Once, the woman asked that I provide her with a Karakul fur coat–for money, obviously, since it was impossible to smuggle the equivalent value in groceries into the ghetto. I found such a coat and sewed the money I received for it into my hat's lining. When we arrived at the ghetto's gate, we were told that thorough inspection was taking place. What to do?

I approached the policeman Yankele Verbovsky and sought his counsel. He advised me to come with him [to the gate] with the hat on my head, since we were usually required to remove our hats at the gate. I stepped toward him, and he slapped me on the cheek, grabbed my hat, shouted, “Runter mit der Mütze,”[9] and tossed it beyond the gate. This was how I managed to smuggle the proceeds from the sale of the fur coat.

All those who gave me clothes for barter were satisfied with the exchange. I purchased gold rings for emergencies. These I left with the woman or sewed into my pants.

One evening, as I arrived at the gate, I fell into the hands of the Lithuanian policeman Ratner. I had no groceries on me. During his search, he felt me and found the gold. I was subject to a death sentence. I whispered to him that the gold was for him; I would enter the police hut, get it out, and hand it to him. He agreed to it. I entered, plucked three buttons from my coat, wrapped two of them in paper and handed them to him stealthily. Fortunately for me, there were hundreds of people in line, pushing their way in. His hands were engaged in cracking a whip over the gatecrashers' heads. He had no time to inspect what I had given him. That's how I took my revenge on him. When I came home, my wife Chaya did not recognize me, so pale and terrified I was. After this incident, I put the rings in a builder's level. I worked in the brigade until the end of 1943.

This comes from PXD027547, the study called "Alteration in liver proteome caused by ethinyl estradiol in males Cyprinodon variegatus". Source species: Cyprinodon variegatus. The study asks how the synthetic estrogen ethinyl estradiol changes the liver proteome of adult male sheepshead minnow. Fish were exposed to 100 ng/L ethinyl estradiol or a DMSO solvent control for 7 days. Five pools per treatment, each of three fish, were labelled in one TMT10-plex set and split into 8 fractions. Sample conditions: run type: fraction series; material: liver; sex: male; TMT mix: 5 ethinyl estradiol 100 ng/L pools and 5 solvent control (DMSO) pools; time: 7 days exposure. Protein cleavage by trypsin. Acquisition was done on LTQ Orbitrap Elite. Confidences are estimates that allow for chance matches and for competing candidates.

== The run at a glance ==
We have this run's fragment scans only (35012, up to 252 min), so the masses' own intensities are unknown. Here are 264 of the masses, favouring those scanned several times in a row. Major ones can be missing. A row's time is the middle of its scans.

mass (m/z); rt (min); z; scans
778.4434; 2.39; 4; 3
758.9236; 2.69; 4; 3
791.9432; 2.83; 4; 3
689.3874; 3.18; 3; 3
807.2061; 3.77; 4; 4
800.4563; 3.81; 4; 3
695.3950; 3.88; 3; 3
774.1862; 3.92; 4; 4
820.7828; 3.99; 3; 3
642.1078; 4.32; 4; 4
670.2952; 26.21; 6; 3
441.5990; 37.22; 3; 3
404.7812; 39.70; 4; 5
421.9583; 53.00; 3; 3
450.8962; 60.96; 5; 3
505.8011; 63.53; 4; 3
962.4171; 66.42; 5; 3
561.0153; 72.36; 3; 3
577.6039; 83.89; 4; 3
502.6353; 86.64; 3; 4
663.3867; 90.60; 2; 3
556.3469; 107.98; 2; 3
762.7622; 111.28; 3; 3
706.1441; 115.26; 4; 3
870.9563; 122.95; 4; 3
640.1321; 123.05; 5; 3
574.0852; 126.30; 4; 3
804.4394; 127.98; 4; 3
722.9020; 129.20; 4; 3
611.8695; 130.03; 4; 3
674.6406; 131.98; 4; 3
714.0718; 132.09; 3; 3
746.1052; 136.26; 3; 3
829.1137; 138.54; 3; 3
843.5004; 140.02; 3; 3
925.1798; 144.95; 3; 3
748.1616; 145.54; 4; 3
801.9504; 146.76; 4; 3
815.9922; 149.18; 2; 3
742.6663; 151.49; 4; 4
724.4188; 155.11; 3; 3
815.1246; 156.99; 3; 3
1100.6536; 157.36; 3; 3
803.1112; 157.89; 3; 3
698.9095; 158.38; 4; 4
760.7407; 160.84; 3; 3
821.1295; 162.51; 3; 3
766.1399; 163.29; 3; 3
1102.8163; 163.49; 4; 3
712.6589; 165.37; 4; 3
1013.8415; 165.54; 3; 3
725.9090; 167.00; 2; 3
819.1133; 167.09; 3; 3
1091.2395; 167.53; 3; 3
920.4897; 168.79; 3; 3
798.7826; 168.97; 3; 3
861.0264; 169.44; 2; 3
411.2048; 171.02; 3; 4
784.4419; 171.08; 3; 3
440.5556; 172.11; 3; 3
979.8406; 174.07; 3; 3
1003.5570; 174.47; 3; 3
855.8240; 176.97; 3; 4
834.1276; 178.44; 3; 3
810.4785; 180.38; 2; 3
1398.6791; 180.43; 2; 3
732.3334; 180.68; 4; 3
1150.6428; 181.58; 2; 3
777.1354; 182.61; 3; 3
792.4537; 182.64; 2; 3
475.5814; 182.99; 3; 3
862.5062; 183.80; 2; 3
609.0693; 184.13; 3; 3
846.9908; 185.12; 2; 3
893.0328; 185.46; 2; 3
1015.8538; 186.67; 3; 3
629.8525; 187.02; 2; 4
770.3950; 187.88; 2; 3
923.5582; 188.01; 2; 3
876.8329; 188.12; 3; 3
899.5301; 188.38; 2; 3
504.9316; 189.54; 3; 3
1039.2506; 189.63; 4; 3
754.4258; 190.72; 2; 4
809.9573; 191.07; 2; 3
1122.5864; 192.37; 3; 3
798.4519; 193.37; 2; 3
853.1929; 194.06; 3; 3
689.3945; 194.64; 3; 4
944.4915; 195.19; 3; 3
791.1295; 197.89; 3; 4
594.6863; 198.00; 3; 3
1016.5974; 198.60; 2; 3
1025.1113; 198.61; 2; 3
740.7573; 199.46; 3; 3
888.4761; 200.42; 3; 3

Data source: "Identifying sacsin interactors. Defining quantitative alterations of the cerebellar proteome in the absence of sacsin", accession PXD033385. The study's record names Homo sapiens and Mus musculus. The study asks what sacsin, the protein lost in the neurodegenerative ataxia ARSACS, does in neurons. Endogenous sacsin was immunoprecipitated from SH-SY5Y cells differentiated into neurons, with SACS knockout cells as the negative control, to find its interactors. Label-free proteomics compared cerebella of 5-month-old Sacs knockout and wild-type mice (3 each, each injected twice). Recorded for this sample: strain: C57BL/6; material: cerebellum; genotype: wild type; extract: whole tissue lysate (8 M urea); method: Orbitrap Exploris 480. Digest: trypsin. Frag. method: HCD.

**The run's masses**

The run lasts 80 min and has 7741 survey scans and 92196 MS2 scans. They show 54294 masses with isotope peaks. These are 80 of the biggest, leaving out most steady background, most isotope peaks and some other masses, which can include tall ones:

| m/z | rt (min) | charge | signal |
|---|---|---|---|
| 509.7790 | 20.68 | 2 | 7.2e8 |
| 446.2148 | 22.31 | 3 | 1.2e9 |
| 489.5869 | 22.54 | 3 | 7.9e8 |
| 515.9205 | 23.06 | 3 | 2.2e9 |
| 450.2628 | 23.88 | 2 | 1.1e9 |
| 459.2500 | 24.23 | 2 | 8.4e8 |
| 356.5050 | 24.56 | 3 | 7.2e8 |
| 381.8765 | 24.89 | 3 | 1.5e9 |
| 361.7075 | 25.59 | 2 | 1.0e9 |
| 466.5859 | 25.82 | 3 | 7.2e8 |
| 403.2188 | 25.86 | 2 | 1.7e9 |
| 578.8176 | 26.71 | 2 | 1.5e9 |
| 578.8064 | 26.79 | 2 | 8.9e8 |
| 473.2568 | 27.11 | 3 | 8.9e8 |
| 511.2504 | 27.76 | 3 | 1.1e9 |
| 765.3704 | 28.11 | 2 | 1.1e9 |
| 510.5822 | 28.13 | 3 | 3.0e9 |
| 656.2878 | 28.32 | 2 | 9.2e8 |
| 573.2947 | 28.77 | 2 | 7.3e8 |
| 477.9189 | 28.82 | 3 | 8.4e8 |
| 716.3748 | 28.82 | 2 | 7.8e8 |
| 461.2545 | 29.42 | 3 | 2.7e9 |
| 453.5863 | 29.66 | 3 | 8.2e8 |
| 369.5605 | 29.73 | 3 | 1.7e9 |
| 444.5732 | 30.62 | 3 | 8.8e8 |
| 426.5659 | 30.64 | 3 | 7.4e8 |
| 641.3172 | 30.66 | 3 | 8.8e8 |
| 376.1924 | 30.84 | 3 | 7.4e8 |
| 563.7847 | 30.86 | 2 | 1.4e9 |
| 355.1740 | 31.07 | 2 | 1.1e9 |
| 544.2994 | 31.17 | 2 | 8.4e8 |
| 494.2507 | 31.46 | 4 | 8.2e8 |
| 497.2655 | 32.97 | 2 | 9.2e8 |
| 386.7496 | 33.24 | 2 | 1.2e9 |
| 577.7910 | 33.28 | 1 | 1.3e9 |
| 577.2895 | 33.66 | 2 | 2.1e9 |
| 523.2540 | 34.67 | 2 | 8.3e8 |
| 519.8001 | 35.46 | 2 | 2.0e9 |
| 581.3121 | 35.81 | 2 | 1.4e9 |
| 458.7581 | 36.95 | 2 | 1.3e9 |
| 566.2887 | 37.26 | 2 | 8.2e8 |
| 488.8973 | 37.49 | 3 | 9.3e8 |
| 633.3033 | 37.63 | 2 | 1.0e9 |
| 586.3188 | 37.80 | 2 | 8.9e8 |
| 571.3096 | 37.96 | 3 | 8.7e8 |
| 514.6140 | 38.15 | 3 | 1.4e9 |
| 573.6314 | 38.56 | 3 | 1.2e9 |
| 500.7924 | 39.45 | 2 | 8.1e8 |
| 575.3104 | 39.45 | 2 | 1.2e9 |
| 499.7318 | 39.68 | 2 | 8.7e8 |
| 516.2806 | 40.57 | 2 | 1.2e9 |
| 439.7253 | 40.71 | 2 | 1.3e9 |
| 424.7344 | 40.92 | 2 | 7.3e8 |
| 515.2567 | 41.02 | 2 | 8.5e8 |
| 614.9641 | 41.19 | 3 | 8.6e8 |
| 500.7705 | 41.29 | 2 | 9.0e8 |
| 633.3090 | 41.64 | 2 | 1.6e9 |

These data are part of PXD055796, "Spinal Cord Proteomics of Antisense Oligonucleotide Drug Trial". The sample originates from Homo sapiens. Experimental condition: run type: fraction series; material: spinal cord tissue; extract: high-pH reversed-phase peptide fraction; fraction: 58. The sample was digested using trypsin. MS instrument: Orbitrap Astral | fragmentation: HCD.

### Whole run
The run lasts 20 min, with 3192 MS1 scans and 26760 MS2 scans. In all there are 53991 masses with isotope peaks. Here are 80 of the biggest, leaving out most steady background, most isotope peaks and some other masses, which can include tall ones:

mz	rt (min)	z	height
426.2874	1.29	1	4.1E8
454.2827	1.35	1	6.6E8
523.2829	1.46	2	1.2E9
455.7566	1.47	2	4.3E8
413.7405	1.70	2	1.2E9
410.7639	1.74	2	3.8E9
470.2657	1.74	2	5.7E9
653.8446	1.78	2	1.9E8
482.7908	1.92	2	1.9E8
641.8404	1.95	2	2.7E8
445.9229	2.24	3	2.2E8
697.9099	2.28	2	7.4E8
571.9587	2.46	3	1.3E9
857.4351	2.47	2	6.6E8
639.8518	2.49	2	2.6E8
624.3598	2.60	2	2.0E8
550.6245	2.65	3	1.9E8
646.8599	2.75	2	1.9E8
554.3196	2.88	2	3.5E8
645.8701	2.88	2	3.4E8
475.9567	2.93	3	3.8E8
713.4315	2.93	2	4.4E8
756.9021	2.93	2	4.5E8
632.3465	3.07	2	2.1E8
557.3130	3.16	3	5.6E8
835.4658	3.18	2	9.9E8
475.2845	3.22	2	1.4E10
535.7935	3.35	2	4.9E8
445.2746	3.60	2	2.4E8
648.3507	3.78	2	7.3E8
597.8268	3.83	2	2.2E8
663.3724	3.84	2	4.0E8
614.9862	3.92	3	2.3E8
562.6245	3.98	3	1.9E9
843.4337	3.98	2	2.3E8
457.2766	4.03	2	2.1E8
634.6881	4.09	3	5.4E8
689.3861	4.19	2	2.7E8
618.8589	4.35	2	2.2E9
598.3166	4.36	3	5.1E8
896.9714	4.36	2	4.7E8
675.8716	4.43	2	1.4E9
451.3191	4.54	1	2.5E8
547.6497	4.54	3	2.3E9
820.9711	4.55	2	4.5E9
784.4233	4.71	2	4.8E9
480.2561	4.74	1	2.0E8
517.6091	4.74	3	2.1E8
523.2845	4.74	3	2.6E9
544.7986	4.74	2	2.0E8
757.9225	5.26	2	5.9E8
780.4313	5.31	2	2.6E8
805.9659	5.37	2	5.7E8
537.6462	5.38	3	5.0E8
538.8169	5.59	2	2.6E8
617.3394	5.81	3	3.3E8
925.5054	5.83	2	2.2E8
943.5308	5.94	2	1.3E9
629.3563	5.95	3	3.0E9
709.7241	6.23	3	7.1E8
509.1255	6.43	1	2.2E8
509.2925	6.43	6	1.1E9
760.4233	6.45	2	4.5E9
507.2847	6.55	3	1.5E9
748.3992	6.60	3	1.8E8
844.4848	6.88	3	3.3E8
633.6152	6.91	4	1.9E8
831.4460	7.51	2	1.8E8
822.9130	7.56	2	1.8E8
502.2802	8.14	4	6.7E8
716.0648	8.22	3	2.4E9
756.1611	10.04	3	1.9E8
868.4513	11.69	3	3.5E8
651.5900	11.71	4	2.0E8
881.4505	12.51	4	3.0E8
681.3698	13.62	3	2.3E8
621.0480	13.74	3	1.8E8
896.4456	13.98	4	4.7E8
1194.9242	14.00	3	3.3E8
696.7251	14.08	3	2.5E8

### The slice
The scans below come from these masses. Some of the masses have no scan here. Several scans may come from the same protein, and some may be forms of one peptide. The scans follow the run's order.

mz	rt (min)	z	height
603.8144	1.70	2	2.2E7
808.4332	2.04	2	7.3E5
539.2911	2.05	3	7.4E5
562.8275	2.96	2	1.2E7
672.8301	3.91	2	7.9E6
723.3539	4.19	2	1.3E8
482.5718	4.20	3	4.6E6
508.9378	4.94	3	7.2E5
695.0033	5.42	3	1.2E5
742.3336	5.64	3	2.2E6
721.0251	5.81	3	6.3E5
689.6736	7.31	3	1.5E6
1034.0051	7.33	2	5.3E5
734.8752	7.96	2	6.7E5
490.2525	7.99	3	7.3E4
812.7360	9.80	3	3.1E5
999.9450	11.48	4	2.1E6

Shochat from the Ältestenrat–a Jew from Memel–came to me once and said that it had been decided to build a shelter for the Ältestenrat. He wanted the Dubianskys and me to do it. It would be counted as brigade work, and they would authorize it on our documents. It was in a three–story house at 11 Biaro [sp?] Street. Chaim Dubiansky carried out an inspection and suggested digging a tunnel that would begin under the tank in the laundry room and lead to the garage. The shelter would be built under the garage's concrete floor. We were promised comestibles. I stipulated that space be guaranteed for my sister Henia and her two children. We worked at night. The earth was transferred to a garbage pit. The work lasted about a month. There were four rooms. The walls and the floor were lined with cork. The tunnel was 11 meters long. It was necessary to crawl while traversing it. Entry required the removal of the laundry tank.

One rainy day, close to the end of work, we sat down to eat when the door opened and Goecke[10] appeared with two S.S. men. “What are five strong men doing here?” I got up and reported that we were working. He saw the hole and the earth and believed us. This was fortunate, since the slightest suspicion would have carried a death sentence. As was revealed later, the digging of the shelter was prompted by radio bulletins from foreign sources, announcing that the mass murderer Goecke was due to arrive and liquidate the Kovno Ghetto. And indeed he came. In order to camouflage his intention, he appeared at first as beneficent and ordered groceries to be supplied to the ghetto to reassure the inhabitants.